Andy Pak, pastor of the Berkland Baptist Church in Irvine, Calif., and a Golden Gate alum, shared his testimony of being a new believer at the first Berkland church in Berkeley: “Rebekah Kim’s effectiveness as a Bible study leader is well-known. As a young college student, the Bible Studies challenged me, and the fellowship was always based in the Word of God. The messages always stressed that I should be more than what I should learn.”

In 1991, Kim and several other families felt called to plant a church near Harvard University, so the family packed up their worldly goods and headed across the country. Today, Rebekah Kim is one of two unpaid Southern Baptist chaplains on the Harvard campus where she leads weekly Bible studies.

“This is a very spiritually significant day for the entire family of Berkland Baptist churches,” Kim said. “We started in 1981 in California with five members, and today there are 20 churches with more than 2,000 members. We are grateful that God has given to us so that we can give to Southwestern and Golden Gate so they can train students to send the Gospel all over the world. We want to give from the heart to the seminaries.”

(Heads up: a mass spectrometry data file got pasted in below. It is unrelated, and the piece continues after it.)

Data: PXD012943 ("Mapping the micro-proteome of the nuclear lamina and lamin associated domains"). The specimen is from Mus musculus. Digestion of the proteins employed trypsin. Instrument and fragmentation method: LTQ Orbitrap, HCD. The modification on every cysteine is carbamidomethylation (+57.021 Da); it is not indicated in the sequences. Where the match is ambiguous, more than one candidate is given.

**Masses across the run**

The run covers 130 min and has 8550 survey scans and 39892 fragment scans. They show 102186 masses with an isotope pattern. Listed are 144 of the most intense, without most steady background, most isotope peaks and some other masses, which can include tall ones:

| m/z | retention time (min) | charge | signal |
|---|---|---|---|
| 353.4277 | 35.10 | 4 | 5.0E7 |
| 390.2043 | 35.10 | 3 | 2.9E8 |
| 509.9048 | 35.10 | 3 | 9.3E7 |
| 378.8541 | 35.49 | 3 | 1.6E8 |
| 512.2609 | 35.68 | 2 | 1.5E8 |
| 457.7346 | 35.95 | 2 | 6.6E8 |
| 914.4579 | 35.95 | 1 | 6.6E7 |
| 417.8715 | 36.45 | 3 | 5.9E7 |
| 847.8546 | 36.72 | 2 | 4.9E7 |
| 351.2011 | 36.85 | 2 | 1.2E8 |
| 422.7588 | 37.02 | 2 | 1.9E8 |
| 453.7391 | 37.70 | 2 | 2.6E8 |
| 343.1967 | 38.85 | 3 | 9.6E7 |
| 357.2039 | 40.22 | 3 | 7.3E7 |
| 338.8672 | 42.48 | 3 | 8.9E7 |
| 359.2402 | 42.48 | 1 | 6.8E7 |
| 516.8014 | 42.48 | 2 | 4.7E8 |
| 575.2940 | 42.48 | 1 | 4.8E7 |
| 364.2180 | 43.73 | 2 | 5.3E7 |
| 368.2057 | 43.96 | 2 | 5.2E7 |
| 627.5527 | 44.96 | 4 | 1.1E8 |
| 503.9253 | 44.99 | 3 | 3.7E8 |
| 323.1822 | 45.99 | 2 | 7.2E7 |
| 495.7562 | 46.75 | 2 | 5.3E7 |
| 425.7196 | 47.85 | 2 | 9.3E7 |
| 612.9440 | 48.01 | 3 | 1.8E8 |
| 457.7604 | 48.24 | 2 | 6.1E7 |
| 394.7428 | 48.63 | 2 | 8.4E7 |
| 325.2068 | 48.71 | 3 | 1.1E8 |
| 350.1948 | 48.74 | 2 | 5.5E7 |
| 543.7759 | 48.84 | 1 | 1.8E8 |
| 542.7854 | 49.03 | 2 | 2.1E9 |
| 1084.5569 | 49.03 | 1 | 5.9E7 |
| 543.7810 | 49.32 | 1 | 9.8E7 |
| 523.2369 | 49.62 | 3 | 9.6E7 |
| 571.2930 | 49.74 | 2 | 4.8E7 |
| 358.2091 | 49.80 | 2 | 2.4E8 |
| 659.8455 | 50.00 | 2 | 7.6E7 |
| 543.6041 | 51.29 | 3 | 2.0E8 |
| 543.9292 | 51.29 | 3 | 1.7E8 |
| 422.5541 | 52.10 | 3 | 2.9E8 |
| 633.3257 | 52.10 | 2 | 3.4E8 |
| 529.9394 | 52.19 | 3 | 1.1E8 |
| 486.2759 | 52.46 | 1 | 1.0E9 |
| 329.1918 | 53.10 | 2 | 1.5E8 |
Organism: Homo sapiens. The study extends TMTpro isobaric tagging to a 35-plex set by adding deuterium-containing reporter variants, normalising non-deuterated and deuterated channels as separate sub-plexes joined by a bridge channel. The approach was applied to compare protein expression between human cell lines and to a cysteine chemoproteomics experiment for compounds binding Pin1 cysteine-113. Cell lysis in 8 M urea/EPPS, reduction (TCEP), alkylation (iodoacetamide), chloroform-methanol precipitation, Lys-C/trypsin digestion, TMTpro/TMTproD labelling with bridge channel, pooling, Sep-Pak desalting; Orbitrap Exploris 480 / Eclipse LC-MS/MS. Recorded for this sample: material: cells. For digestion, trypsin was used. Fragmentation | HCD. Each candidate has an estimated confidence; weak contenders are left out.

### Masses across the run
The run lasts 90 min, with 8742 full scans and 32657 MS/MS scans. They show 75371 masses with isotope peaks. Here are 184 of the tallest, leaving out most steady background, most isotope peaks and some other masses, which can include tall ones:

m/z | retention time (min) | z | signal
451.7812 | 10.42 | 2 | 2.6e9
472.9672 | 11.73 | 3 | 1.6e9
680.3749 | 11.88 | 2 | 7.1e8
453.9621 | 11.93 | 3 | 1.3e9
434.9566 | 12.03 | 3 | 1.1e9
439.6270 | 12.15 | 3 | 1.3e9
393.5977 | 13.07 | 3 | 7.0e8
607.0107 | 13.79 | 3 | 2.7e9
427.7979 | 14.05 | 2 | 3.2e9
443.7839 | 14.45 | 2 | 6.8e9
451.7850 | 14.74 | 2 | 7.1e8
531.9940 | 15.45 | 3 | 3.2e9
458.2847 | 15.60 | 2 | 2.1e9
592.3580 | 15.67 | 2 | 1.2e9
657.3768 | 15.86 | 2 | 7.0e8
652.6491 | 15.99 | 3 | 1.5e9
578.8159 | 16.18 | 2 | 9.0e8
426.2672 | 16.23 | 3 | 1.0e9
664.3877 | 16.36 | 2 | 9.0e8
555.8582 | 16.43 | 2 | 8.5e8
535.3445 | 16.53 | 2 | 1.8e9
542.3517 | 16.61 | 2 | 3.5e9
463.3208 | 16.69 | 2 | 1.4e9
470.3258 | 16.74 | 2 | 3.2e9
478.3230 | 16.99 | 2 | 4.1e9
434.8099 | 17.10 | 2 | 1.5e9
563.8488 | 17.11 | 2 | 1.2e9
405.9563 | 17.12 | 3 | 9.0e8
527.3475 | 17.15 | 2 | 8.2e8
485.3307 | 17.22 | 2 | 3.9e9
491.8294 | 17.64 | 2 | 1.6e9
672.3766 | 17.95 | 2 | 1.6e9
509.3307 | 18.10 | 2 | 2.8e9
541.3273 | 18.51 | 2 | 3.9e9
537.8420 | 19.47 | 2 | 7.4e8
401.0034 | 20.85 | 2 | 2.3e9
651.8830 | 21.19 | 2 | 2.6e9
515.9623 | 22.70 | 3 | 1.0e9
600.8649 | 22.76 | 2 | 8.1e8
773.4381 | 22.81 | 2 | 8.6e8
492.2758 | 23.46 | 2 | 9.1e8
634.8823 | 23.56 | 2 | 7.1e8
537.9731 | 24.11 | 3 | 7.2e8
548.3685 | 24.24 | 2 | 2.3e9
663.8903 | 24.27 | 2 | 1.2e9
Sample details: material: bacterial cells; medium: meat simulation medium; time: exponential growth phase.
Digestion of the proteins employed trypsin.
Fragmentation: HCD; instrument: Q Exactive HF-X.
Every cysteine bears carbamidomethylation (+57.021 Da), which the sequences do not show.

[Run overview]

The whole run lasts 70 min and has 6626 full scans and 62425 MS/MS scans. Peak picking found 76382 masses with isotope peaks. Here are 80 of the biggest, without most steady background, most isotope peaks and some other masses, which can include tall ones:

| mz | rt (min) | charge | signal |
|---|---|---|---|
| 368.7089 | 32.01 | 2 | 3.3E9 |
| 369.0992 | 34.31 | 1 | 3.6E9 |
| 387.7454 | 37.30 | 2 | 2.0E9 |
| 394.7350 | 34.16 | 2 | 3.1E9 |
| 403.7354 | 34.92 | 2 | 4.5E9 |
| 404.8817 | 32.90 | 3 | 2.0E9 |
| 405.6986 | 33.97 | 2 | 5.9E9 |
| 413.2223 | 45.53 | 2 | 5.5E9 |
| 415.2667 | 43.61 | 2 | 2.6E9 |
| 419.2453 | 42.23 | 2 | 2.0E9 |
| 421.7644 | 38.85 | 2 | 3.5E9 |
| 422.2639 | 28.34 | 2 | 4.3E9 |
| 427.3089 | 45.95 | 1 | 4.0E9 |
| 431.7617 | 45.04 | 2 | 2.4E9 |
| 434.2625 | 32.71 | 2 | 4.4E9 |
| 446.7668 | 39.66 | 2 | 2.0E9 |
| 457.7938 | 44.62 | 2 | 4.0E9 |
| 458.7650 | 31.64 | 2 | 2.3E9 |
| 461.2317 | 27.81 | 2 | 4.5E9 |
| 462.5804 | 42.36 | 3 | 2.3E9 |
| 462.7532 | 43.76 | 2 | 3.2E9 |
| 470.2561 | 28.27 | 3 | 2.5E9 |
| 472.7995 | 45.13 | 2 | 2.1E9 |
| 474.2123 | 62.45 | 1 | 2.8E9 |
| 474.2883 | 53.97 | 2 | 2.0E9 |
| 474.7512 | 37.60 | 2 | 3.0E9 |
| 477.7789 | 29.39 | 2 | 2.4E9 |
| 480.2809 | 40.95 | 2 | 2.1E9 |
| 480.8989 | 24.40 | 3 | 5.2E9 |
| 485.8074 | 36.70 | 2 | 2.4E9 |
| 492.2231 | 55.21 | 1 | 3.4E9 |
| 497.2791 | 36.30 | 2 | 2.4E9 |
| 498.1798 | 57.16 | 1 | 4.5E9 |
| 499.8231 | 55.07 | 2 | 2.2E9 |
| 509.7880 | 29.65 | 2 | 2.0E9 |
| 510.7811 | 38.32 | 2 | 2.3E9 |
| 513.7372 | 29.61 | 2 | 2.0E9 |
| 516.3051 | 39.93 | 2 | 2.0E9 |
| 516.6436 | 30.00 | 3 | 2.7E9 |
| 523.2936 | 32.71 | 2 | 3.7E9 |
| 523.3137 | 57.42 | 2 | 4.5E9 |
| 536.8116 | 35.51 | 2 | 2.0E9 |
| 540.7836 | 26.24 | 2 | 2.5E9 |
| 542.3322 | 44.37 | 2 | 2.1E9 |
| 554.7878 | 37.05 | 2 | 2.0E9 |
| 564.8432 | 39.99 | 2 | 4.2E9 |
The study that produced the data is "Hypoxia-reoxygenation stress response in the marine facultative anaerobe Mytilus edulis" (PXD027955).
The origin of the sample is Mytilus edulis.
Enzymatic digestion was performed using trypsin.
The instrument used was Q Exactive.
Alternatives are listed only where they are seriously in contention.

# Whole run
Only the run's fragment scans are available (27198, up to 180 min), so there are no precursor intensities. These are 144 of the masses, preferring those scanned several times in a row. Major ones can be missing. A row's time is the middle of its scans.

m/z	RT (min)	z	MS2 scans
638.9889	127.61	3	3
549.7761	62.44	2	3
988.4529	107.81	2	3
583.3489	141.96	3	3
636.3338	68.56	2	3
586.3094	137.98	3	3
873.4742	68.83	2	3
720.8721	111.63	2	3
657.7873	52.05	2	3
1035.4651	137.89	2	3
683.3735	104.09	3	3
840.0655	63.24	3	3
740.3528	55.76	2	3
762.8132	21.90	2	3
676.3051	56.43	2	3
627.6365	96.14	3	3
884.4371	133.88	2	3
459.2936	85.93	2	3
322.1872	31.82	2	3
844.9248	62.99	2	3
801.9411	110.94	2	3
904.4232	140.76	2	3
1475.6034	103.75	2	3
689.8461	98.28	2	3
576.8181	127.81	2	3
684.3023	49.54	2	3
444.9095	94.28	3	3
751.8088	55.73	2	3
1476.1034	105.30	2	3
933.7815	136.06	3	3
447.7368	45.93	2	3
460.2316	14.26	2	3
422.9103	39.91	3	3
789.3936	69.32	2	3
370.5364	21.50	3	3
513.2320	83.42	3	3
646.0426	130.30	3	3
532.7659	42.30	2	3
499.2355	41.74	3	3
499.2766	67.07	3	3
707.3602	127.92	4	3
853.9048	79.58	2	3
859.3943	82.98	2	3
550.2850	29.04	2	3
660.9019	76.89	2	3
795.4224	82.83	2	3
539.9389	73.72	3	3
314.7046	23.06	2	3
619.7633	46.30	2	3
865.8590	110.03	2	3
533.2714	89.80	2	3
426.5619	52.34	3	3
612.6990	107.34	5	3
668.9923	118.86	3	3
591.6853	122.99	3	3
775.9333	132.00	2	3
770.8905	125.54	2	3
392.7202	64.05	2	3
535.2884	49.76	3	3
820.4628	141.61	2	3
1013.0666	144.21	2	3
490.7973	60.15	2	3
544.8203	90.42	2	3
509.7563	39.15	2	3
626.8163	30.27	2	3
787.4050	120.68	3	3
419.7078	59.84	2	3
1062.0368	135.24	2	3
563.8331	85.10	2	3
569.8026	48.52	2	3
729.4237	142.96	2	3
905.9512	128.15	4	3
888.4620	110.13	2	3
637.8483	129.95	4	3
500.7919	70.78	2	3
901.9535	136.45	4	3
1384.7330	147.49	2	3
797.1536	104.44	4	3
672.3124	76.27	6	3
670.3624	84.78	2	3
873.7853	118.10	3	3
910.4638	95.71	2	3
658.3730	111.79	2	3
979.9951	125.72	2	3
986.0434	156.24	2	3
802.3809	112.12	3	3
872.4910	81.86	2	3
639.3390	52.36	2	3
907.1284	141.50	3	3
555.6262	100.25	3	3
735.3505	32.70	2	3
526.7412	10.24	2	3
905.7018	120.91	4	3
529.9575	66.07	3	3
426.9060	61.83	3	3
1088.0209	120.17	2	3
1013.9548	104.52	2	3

Kim, an International Mission Board trustee, said the gifts to the seminaries were given “with no strings attached.”

Bill Crews, former president of Golden Gate Seminary and now chancellor of the school, told the church members during a sermon that God had only prepared them in the first 25 years of service for what they would do in the next 25 years. He said the church had succeeded because it was a model of a truly accepting church.

“The church is not a museum for those of us who have been saved to be put on display. It is a hospital for the sick and the dying,” Crews said. He said Berkland Baptist Church had welcomed in many of the infirmed and still had a wonderful vision for the future.

“I have every confidence that this church will not live on its memories, but by its dreams,” Crews said.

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  • Gregory Tomlin